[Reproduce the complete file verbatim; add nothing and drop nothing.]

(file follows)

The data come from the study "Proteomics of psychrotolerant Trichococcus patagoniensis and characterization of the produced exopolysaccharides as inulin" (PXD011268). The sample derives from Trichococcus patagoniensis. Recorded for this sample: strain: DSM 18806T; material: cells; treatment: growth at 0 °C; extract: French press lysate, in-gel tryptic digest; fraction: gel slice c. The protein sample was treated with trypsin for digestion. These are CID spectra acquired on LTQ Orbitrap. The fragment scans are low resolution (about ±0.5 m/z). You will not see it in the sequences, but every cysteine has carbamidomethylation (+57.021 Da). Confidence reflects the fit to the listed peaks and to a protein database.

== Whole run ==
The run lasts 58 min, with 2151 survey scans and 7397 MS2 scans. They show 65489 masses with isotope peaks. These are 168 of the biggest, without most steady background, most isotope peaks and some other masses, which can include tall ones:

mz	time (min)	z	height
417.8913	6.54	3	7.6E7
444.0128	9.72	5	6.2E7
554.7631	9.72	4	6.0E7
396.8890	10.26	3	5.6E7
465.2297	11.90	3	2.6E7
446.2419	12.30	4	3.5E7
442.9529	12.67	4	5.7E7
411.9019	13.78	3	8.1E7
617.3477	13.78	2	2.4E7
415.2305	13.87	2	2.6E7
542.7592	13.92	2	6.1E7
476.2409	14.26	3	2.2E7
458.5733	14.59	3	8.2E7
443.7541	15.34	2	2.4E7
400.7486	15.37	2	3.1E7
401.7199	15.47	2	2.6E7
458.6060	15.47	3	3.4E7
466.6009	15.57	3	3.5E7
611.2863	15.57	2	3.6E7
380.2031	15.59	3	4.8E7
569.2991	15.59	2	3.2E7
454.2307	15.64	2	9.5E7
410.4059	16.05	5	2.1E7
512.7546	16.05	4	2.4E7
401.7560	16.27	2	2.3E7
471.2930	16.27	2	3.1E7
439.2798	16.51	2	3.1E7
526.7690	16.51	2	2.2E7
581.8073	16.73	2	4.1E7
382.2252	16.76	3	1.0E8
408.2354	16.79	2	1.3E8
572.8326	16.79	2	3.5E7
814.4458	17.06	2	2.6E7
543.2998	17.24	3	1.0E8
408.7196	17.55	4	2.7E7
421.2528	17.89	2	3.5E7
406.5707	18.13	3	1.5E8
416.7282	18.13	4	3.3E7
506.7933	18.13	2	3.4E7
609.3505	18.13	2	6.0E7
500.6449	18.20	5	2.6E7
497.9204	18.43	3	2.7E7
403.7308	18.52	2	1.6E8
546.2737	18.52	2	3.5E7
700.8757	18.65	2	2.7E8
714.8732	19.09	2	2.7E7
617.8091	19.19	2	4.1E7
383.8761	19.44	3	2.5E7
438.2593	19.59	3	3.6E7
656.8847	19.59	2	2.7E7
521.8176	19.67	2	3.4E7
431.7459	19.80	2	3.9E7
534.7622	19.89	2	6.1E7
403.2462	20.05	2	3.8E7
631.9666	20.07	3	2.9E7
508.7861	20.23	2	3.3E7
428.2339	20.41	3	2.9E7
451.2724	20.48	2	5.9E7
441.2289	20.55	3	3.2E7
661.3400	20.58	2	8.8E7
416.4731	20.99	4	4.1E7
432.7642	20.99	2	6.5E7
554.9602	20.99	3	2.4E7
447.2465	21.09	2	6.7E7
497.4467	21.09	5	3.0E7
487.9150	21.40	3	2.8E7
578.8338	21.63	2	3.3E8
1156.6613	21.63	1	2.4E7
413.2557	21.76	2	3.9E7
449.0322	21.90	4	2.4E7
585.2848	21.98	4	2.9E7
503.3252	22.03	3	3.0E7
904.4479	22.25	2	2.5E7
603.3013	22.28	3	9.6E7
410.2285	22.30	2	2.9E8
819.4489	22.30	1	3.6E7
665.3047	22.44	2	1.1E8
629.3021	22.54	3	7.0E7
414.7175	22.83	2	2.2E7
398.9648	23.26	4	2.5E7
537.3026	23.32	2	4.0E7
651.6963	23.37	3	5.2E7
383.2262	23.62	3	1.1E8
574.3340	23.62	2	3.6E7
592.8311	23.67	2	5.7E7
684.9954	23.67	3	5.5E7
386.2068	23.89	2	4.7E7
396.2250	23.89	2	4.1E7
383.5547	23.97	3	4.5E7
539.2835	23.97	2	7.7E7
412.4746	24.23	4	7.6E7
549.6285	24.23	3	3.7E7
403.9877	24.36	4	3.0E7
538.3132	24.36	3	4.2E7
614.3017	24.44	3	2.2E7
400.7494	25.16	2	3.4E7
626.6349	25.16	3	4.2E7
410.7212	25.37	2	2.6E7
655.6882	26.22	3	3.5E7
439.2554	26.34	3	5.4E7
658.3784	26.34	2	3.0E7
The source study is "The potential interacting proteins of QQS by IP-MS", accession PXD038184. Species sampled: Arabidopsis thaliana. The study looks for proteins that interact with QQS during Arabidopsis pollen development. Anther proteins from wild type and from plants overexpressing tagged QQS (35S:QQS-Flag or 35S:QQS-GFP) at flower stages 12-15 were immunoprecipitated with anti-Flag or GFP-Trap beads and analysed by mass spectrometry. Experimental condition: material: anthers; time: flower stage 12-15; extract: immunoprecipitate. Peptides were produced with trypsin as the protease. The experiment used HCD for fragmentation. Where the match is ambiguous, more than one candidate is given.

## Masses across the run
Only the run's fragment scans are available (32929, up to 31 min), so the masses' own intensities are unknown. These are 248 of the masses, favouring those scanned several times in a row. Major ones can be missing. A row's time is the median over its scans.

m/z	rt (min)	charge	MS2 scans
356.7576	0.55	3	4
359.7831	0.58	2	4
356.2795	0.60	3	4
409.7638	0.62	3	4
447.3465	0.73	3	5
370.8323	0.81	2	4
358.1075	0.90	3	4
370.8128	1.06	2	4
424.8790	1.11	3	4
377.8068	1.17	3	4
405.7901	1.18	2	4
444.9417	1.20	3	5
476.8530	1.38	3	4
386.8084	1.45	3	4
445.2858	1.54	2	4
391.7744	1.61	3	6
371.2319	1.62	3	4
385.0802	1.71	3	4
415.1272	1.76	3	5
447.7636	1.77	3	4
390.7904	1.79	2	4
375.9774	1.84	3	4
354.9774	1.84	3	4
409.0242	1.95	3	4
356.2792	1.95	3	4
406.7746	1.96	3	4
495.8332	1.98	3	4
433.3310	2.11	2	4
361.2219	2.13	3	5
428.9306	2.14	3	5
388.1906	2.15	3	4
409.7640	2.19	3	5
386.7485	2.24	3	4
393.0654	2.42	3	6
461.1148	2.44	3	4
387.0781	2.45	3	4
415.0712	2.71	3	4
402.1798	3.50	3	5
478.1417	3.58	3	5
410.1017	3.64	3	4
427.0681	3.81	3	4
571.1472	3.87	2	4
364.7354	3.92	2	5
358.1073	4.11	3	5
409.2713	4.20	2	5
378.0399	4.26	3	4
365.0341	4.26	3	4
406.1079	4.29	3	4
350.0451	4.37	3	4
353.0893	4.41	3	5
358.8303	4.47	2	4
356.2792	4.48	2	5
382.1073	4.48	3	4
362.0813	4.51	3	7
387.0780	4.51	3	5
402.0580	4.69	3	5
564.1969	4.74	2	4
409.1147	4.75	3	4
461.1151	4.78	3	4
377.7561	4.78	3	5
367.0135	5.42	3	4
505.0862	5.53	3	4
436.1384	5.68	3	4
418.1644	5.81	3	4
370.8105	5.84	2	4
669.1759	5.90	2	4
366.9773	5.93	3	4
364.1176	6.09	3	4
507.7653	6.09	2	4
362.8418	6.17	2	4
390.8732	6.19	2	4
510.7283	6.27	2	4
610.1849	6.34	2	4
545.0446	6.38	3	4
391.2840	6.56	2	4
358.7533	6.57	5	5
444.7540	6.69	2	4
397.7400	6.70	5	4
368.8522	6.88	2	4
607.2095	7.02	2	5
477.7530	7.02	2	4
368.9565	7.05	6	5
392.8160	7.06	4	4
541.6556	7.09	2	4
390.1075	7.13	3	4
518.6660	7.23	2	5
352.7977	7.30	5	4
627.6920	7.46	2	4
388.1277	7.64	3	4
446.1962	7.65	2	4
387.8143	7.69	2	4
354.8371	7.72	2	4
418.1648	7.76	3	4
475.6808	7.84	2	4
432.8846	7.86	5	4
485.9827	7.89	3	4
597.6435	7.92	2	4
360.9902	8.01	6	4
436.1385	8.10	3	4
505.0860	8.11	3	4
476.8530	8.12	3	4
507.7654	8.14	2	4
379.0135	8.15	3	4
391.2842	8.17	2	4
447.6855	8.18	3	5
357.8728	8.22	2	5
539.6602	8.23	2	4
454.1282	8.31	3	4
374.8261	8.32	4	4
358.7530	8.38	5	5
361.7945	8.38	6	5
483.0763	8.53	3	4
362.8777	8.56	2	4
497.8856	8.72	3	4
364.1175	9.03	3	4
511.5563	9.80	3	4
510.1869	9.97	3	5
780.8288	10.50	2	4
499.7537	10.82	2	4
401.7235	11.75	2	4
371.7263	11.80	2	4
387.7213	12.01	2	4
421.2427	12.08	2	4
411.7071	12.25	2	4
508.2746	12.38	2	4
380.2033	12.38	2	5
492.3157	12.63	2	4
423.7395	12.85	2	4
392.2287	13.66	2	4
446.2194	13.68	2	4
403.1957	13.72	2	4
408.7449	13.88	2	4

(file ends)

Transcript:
The data come from the study "Proteomics of psychrotolerant Trichococcus patagoniensis and characterization of the produced exopolysaccharides as inulin" (PXD011268). The sample derives from Trichococcus patagoniensis. Recorded for this sample: strain: DSM 18806T; material: cells; treatment: growth at 0 °C; extract: French press lysate, in-gel tryptic digest; fraction: gel slice c. The protein sample was treated with trypsin for digestion. These are CID spectra acquired on LTQ Orbitrap. The fragment scans are low resolution (about ±0.5 m/z). You will not see it in the sequences, but every cysteine has carbamidomethylation (+57.021 Da). Confidence reflects the fit to the listed peaks and to a protein database.

== Whole run ==
The run lasts 58 min, with 2151 survey scans and 7397 MS2 scans. They show 65489 masses with isotope peaks. These are 168 of the biggest, without most steady background, most isotope peaks and some other masses, which can include tall ones:

mz	time (min)	z	height
417.8913	6.54	3	7.6E7
444.0128	9.72	5	6.2E7
554.7631	9.72	4	6.0E7
396.8890	10.26	3	5.6E7
465.2297	11.90	3	2.6E7
446.2419	12.30	4	3.5E7
442.9529	12.67	4	5.7E7
411.9019	13.78	3	8.1E7
617.3477	13.78	2	2.4E7
415.2305	13.87	2	2.6E7
542.7592	13.92	2	6.1E7
476.2409	14.26	3	2.2E7
458.5733	14.59	3	8.2E7
443.7541	15.34	2	2.4E7
400.7486	15.37	2	3.1E7
401.7199	15.47	2	2.6E7
458.6060	15.47	3	3.4E7
466.6009	15.57	3	3.5E7
611.2863	15.57	2	3.6E7
380.2031	15.59	3	4.8E7
569.2991	15.59	2	3.2E7
454.2307	15.64	2	9.5E7
410.4059	16.05	5	2.1E7
512.7546	16.05	4	2.4E7
401.7560	16.27	2	2.3E7
471.2930	16.27	2	3.1E7
439.2798	16.51	2	3.1E7
526.7690	16.51	2	2.2E7
581.8073	16.73	2	4.1E7
382.2252	16.76	3	1.0E8
408.2354	16.79	2	1.3E8
572.8326	16.79	2	3.5E7
814.4458	17.06	2	2.6E7
543.2998	17.24	3	1.0E8
408.7196	17.55	4	2.7E7
421.2528	17.89	2	3.5E7
406.5707	18.13	3	1.5E8
416.7282	18.13	4	3.3E7
506.7933	18.13	2	3.4E7
609.3505	18.13	2	6.0E7
500.6449	18.20	5	2.6E7
497.9204	18.43	3	2.7E7
403.7308	18.52	2	1.6E8
546.2737	18.52	2	3.5E7
700.8757	18.65	2	2.7E8
714.8732	19.09	2	2.7E7
617.8091	19.19	2	4.1E7
383.8761	19.44	3	2.5E7
438.2593	19.59	3	3.6E7
656.8847	19.59	2	2.7E7
521.8176	19.67	2	3.4E7
431.7459	19.80	2	3.9E7
534.7622	19.89	2	6.1E7
403.2462	20.05	2	3.8E7
631.9666	20.07	3	2.9E7
508.7861	20.23	2	3.3E7
428.2339	20.41	3	2.9E7
451.2724	20.48	2	5.9E7
441.2289	20.55	3	3.2E7
661.3400	20.58	2	8.8E7
416.4731	20.99	4	4.1E7
432.7642	20.99	2	6.5E7
554.9602	20.99	3	2.4E7
447.2465	21.09	2	6.7E7
497.4467	21.09	5	3.0E7
487.9150	21.40	3	2.8E7
578.8338	21.63	2	3.3E8
1156.6613	21.63	1	2.4E7
413.2557	21.76	2	3.9E7
449.0322	21.90	4	2.4E7
585.2848	21.98	4	2.9E7
503.3252	22.03	3	3.0E7
904.4479	22.25	2	2.5E7
603.3013	22.28	3	9.6E7
410.2285	22.30	2	2.9E8
819.4489	22.30	1	3.6E7
665.3047	22.44	2	1.1E8
629.3021	22.54	3	7.0E7
414.7175	22.83	2	2.2E7
398.9648	23.26	4	2.5E7
537.3026	23.32	2	4.0E7
651.6963	23.37	3	5.2E7
383.2262	23.62	3	1.1E8
574.3340	23.62	2	3.6E7
592.8311	23.67	2	5.7E7
684.9954	23.67	3	5.5E7
386.2068	23.89	2	4.7E7
396.2250	23.89	2	4.1E7
383.5547	23.97	3	4.5E7
539.2835	23.97	2	7.7E7
412.4746	24.23	4	7.6E7
549.6285	24.23	3	3.7E7
403.9877	24.36	4	3.0E7
538.3132	24.36	3	4.2E7
614.3017	24.44	3	2.2E7
400.7494	25.16	2	3.4E7
626.6349	25.16	3	4.2E7
410.7212	25.37	2	2.6E7
655.6882	26.22	3	3.5E7
439.2554	26.34	3	5.4E7
658.3784	26.34	2	3.0E7
The source study is "The potential interacting proteins of QQS by IP-MS", accession PXD038184. Species sampled: Arabidopsis thaliana. The study looks for proteins that interact with QQS during Arabidopsis pollen development. Anther proteins from wild type and from plants overexpressing tagged QQS (35S:QQS-Flag or 35S:QQS-GFP) at flower stages 12-15 were immunoprecipitated with anti-Flag or GFP-Trap beads and analysed by mass spectrometry. Experimental condition: material: anthers; time: flower stage 12-15; extract: immunoprecipitate. Peptides were produced with trypsin as the protease. The experiment used HCD for fragmentation. Where the match is ambiguous, more than one candidate is given.

## Masses across the run
Only the run's fragment scans are available (32929, up to 31 min), so the masses' own intensities are unknown. These are 248 of the masses, favouring those scanned several times in a row. Major ones can be missing. A row's time is the median over its scans.

m/z	rt (min)	charge	MS2 scans
356.7576	0.55	3	4
359.7831	0.58	2	4
356.2795	0.60	3	4
409.7638	0.62	3	4
447.3465	0.73	3	5
370.8323	0.81	2	4
358.1075	0.90	3	4
370.8128	1.06	2	4
424.8790	1.11	3	4
377.8068	1.17	3	4
405.7901	1.18	2	4
444.9417	1.20	3	5
476.8530	1.38	3	4
386.8084	1.45	3	4
445.2858	1.54	2	4
391.7744	1.61	3	6
371.2319	1.62	3	4
385.0802	1.71	3	4
415.1272	1.76	3	5
447.7636	1.77	3	4
390.7904	1.79	2	4
375.9774	1.84	3	4
354.9774	1.84	3	4
409.0242	1.95	3	4
356.2792	1.95	3	4
406.7746	1.96	3	4
495.8332	1.98	3	4
433.3310	2.11	2	4
361.2219	2.13	3	5
428.9306	2.14	3	5
388.1906	2.15	3	4
409.7640	2.19	3	5
386.7485	2.24	3	4
393.0654	2.42	3	6
461.1148	2.44	3	4
387.0781	2.45	3	4
415.0712	2.71	3	4
402.1798	3.50	3	5
478.1417	3.58	3	5
410.1017	3.64	3	4
427.0681	3.81	3	4
571.1472	3.87	2	4
364.7354	3.92	2	5
358.1073	4.11	3	5
409.2713	4.20	2	5
378.0399	4.26	3	4
365.0341	4.26	3	4
406.1079	4.29	3	4
350.0451	4.37	3	4
353.0893	4.41	3	5
358.8303	4.47	2	4
356.2792	4.48	2	5
382.1073	4.48	3	4
362.0813	4.51	3	7
387.0780	4.51	3	5
402.0580	4.69	3	5
564.1969	4.74	2	4
409.1147	4.75	3	4
461.1151	4.78	3	4
377.7561	4.78	3	5
367.0135	5.42	3	4
505.0862	5.53	3	4
436.1384	5.68	3	4
418.1644	5.81	3	4
370.8105	5.84	2	4
669.1759	5.90	2	4
366.9773	5.93	3	4
364.1176	6.09	3	4
507.7653	6.09	2	4
362.8418	6.17	2	4
390.8732	6.19	2	4
510.7283	6.27	2	4
610.1849	6.34	2	4
545.0446	6.38	3	4
391.2840	6.56	2	4
358.7533	6.57	5	5
444.7540	6.69	2	4
397.7400	6.70	5	4
368.8522	6.88	2	4
607.2095	7.02	2	5
477.7530	7.02	2	4
368.9565	7.05	6	5
392.8160	7.06	4	4
541.6556	7.09	2	4
390.1075	7.13	3	4
518.6660	7.23	2	5
352.7977	7.30	5	4
627.6920	7.46	2	4
388.1277	7.64	3	4
446.1962	7.65	2	4
387.8143	7.69	2	4
354.8371	7.72	2	4
418.1648	7.76	3	4
475.6808	7.84	2	4
432.8846	7.86	5	4
485.9827	7.89	3	4
597.6435	7.92	2	4
360.9902	8.01	6	4
436.1385	8.10	3	4
505.0860	8.11	3	4
476.8530	8.12	3	4
507.7654	8.14	2	4
379.0135	8.15	3	4
391.2842	8.17	2	4
447.6855	8.18	3	5
357.8728	8.22	2	5
539.6602	8.23	2	4
454.1282	8.31	3	4
374.8261	8.32	4	4
358.7530	8.38	5	5
361.7945	8.38	6	5
483.0763	8.53	3	4
362.8777	8.56	2	4
497.8856	8.72	3	4
364.1175	9.03	3	4
511.5563	9.80	3	4
510.1869	9.97	3	5
780.8288	10.50	2	4
499.7537	10.82	2	4
401.7235	11.75	2	4
371.7263	11.80	2	4
387.7213	12.01	2	4
421.2427	12.08	2	4
411.7071	12.25	2	4
508.2746	12.38	2	4
380.2033	12.38	2	5
492.3157	12.63	2	4
423.7395	12.85	2	4
392.2287	13.66	2	4
446.2194	13.68	2	4
403.1957	13.72	2	4
408.7449	13.88	2	4